What makes an expressive computer language?
Is fealty to a natural language an advantage for a programming language? Bruce Tate, in Beyond Java says "Ruby has a beautiful syntax. It reads like English, and it miraculously stays out of your way." But is that a good thing? Some of us in Mac circles have long bashed the straining-to-be-English AppleScript as "the world's only read-only programming language" (typically contrasting it with Perl, the insidious write-only language).
Fernando Lozano takes this assumption directly to task in his weblog, What makes programming languages easier?, in which he writes:
Natural language is imprecise, ambiguous, and its real meaning has to be inferred by the reader. Not all people who reads an article will understand exactly the same thing the author intended to tell them. This doesn't look to me as a good way to express computer instructions that should produce a reliable and predictable result.
In fact, being similar to a specific natural language has the potential to be a hazard to everyone who doesn't speak that language. Of this, Fernando writes:
Actually, I think we non-English speakers (I'm Brazillian, my language is Portuguese) have a little advantage over Americans and other native English speakers: we don't fall into the mistake of trying to read a computer program as if it were natural language.
The funny thing is, I don't even see the "English-ness" of Ruby, and it seems a peculiar trait if it does exist, given that Ruby's creator is Japanese. But back to the Fernando's main point: doesn't resembling a natural language make a computer language less precise? Or, to take a contrarian position to its extreme, does this mean assembly language is the most precise language, since it unambiguously specifies which instruction the CPU is supposed to execute in any given state?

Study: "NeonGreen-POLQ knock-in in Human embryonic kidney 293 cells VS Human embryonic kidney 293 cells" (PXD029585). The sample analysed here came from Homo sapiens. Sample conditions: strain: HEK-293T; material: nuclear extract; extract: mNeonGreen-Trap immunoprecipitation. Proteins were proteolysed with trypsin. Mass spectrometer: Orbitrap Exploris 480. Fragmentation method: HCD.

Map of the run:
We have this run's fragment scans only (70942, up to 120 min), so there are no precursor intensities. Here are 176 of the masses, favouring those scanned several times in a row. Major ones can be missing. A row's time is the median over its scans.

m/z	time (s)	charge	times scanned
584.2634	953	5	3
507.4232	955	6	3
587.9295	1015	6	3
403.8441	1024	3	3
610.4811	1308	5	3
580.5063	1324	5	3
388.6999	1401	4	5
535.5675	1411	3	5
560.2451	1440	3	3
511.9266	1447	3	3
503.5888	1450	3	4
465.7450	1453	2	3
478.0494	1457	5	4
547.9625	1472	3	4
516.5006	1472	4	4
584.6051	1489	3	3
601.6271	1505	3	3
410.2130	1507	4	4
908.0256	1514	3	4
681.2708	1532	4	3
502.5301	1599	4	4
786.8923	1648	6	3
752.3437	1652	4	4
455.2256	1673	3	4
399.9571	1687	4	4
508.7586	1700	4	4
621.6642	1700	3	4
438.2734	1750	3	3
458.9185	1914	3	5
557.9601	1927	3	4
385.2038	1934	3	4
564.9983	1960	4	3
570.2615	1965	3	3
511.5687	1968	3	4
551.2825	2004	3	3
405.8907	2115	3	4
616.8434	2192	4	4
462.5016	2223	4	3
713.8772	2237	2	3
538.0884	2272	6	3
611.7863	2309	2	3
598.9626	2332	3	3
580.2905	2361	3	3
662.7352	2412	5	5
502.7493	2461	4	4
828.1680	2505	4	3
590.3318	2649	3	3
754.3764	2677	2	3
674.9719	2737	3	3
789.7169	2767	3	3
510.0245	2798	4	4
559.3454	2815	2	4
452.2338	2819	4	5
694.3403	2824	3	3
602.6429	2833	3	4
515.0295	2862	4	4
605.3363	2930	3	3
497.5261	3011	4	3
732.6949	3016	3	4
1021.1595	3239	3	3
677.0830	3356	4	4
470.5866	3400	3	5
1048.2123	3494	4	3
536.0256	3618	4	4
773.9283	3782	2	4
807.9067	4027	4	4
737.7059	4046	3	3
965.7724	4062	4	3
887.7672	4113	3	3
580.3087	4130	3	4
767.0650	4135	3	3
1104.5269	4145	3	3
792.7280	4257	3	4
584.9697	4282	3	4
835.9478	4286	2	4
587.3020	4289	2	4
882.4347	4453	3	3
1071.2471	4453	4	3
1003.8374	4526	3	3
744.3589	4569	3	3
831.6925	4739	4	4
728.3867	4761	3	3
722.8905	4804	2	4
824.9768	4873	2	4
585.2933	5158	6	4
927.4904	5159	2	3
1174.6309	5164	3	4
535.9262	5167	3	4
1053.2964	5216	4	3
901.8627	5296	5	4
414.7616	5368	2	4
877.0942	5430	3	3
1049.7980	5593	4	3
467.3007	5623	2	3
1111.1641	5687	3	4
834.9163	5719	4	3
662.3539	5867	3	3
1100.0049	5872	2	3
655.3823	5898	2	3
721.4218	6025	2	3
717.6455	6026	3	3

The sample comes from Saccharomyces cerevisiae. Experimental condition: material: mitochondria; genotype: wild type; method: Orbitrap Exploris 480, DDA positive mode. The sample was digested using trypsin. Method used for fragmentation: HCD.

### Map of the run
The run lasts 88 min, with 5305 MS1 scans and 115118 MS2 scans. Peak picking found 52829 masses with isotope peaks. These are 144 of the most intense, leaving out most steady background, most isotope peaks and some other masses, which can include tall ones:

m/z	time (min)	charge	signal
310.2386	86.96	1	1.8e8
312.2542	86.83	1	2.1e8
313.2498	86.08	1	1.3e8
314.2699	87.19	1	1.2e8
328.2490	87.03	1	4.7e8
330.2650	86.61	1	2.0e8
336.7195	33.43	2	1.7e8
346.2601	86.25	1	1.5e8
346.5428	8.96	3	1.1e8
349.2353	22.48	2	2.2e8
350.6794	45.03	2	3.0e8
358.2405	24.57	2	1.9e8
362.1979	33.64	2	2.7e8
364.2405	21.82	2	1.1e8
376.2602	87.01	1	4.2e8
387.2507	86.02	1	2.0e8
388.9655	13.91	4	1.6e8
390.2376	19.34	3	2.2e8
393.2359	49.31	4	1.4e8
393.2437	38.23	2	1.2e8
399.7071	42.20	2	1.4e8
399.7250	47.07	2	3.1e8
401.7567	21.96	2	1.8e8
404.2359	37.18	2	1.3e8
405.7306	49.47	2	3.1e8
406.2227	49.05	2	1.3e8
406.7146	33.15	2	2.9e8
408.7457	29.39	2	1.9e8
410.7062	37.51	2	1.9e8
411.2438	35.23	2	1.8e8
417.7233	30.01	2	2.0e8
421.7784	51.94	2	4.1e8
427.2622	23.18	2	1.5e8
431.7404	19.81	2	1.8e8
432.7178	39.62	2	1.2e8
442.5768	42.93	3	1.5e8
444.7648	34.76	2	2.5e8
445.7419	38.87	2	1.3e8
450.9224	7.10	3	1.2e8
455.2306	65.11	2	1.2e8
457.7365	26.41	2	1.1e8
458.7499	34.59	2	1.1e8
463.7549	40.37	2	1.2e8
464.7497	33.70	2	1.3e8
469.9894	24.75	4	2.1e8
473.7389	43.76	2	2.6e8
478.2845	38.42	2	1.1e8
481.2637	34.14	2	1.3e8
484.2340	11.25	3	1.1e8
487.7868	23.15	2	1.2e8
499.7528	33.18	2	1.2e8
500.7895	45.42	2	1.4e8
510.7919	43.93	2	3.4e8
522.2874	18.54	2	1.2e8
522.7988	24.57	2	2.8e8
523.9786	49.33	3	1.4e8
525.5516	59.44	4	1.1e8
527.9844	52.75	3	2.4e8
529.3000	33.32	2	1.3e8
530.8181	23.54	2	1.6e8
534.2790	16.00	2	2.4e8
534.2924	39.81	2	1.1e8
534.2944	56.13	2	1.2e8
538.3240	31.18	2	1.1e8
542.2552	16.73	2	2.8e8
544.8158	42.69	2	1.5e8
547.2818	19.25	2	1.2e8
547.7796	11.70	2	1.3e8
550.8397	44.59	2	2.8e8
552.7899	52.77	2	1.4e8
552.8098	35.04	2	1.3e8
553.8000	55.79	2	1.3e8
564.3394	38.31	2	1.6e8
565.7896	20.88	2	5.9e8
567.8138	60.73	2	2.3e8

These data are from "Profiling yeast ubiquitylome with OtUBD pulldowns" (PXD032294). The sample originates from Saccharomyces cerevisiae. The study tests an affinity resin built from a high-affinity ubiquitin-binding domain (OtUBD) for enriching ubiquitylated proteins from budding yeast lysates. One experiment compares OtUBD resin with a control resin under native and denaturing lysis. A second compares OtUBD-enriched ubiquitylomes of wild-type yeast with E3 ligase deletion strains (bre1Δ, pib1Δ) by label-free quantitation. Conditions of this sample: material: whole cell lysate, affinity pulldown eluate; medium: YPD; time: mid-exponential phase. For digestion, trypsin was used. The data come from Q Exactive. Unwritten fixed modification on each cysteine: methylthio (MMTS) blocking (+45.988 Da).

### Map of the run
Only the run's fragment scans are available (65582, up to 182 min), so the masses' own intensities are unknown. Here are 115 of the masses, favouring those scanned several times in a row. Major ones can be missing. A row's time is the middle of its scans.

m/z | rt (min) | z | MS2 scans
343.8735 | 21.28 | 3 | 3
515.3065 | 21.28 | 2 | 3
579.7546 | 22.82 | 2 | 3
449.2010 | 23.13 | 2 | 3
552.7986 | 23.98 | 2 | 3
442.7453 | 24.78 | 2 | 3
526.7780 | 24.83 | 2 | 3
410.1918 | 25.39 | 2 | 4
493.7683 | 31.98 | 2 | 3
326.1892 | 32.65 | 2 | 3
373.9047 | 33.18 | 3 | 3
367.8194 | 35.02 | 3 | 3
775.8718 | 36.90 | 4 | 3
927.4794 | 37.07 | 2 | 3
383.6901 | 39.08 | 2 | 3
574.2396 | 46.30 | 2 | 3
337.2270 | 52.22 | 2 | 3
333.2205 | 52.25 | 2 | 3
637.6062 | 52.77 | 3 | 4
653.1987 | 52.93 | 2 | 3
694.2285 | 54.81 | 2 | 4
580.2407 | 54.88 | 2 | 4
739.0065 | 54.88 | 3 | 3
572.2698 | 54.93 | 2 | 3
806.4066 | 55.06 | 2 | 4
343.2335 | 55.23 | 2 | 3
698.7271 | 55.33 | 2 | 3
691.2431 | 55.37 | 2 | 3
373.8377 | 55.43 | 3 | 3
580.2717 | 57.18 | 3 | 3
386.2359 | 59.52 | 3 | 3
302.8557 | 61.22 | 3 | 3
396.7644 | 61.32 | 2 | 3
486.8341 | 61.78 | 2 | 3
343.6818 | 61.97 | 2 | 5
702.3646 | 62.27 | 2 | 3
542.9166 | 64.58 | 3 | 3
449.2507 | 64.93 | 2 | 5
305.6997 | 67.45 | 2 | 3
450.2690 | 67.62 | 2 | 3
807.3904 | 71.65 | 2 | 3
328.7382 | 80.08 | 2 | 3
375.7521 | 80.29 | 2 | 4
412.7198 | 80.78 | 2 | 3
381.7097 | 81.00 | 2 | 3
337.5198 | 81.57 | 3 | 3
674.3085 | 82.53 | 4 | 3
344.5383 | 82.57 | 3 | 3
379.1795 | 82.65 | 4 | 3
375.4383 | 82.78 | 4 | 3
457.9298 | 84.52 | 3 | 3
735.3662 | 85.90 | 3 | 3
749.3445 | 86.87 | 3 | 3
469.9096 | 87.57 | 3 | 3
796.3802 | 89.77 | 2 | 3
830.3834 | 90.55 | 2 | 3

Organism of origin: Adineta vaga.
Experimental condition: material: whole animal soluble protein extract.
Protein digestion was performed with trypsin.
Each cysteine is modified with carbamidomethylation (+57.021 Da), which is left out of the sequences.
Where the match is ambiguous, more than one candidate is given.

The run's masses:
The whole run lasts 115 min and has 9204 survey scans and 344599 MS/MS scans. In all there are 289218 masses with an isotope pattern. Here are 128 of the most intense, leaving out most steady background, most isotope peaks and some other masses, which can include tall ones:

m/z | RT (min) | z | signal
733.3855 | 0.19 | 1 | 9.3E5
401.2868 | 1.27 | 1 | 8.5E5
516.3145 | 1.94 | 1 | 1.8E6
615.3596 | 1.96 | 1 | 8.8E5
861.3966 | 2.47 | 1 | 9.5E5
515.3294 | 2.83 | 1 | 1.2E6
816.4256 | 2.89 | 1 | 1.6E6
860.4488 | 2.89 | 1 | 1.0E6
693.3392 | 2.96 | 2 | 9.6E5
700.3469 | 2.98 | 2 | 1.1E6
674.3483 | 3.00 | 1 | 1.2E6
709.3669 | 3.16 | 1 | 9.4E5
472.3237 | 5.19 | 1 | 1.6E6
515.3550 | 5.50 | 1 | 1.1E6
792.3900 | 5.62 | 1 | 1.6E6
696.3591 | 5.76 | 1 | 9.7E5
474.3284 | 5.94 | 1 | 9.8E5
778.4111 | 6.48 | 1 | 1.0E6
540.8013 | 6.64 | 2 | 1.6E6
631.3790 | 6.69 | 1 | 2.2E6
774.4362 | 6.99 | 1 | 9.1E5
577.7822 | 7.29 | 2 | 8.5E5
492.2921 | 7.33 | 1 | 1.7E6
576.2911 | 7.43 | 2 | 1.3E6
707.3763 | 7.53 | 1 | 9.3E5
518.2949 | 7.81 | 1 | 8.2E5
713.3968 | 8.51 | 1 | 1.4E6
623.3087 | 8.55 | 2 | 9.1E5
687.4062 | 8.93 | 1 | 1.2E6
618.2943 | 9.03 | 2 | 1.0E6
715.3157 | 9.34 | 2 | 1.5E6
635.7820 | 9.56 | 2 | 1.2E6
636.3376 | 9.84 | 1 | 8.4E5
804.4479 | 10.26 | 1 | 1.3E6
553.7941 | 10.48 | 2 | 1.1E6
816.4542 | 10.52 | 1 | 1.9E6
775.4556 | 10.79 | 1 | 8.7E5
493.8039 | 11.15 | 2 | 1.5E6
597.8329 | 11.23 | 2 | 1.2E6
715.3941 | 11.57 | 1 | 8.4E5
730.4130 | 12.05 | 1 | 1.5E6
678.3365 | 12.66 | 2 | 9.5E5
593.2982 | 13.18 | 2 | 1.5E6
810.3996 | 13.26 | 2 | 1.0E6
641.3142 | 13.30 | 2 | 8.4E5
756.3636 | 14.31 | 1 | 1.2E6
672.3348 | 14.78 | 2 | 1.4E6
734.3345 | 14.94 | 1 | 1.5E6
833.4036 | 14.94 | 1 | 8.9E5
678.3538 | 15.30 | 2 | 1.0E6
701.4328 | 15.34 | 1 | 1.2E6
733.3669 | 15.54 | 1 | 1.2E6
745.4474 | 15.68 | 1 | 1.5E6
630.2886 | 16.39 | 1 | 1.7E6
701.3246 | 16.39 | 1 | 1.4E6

Somehow the sense of what really matters is still out there, waiting to be defined. Do you know what it is? Or are we foolishly seeking the 100 year language?
Also in today's Weblogs,
Konstantin I. Boudnik has an in-flight epiphany in
Java. Quality. Metrics (part 3):
"Sitting here I got an idea, that "quality" isn't about something good for anyone. It's more about a reasonably acceptable level of things and services. It's like these two entries in a flight's menu and both are "reasonably" good."
In WebStart and 29 seconds, James Todd discovers and takes advantage of new Java Web Start features:
"It does pay to periodically revisit "what you (think you) know" and tune accordingly. As such, following are some findings I uncoverred based on real world, end user Java WebStart deployments of which the gory details are captured via the relevant developer list."
rickcarsonis working through Web Start problems in
In Re: Web start to actually work, he says:
"Turns out that my suspicion was correct. 1.5 won't run 1.4 classes at all because the class file format changes. So much for that. To solve my intallation woes (webstart not working, manually downloading and running the JREs from Sun not working, web start console crashing and refusing to start [seriously, the list goes on]), I fiddled with the J2SE parameter in the jnlp file. When I specified an exact version (ie stripped the + off the end of 1.4.0+)* then webstart would go and grab that version and install it and use it to run the app... yes, even the ones that were crashing if I downloaded them and ran the installer myself. Weird. Looks like you shouldn't install any of the JREs 'by hand'."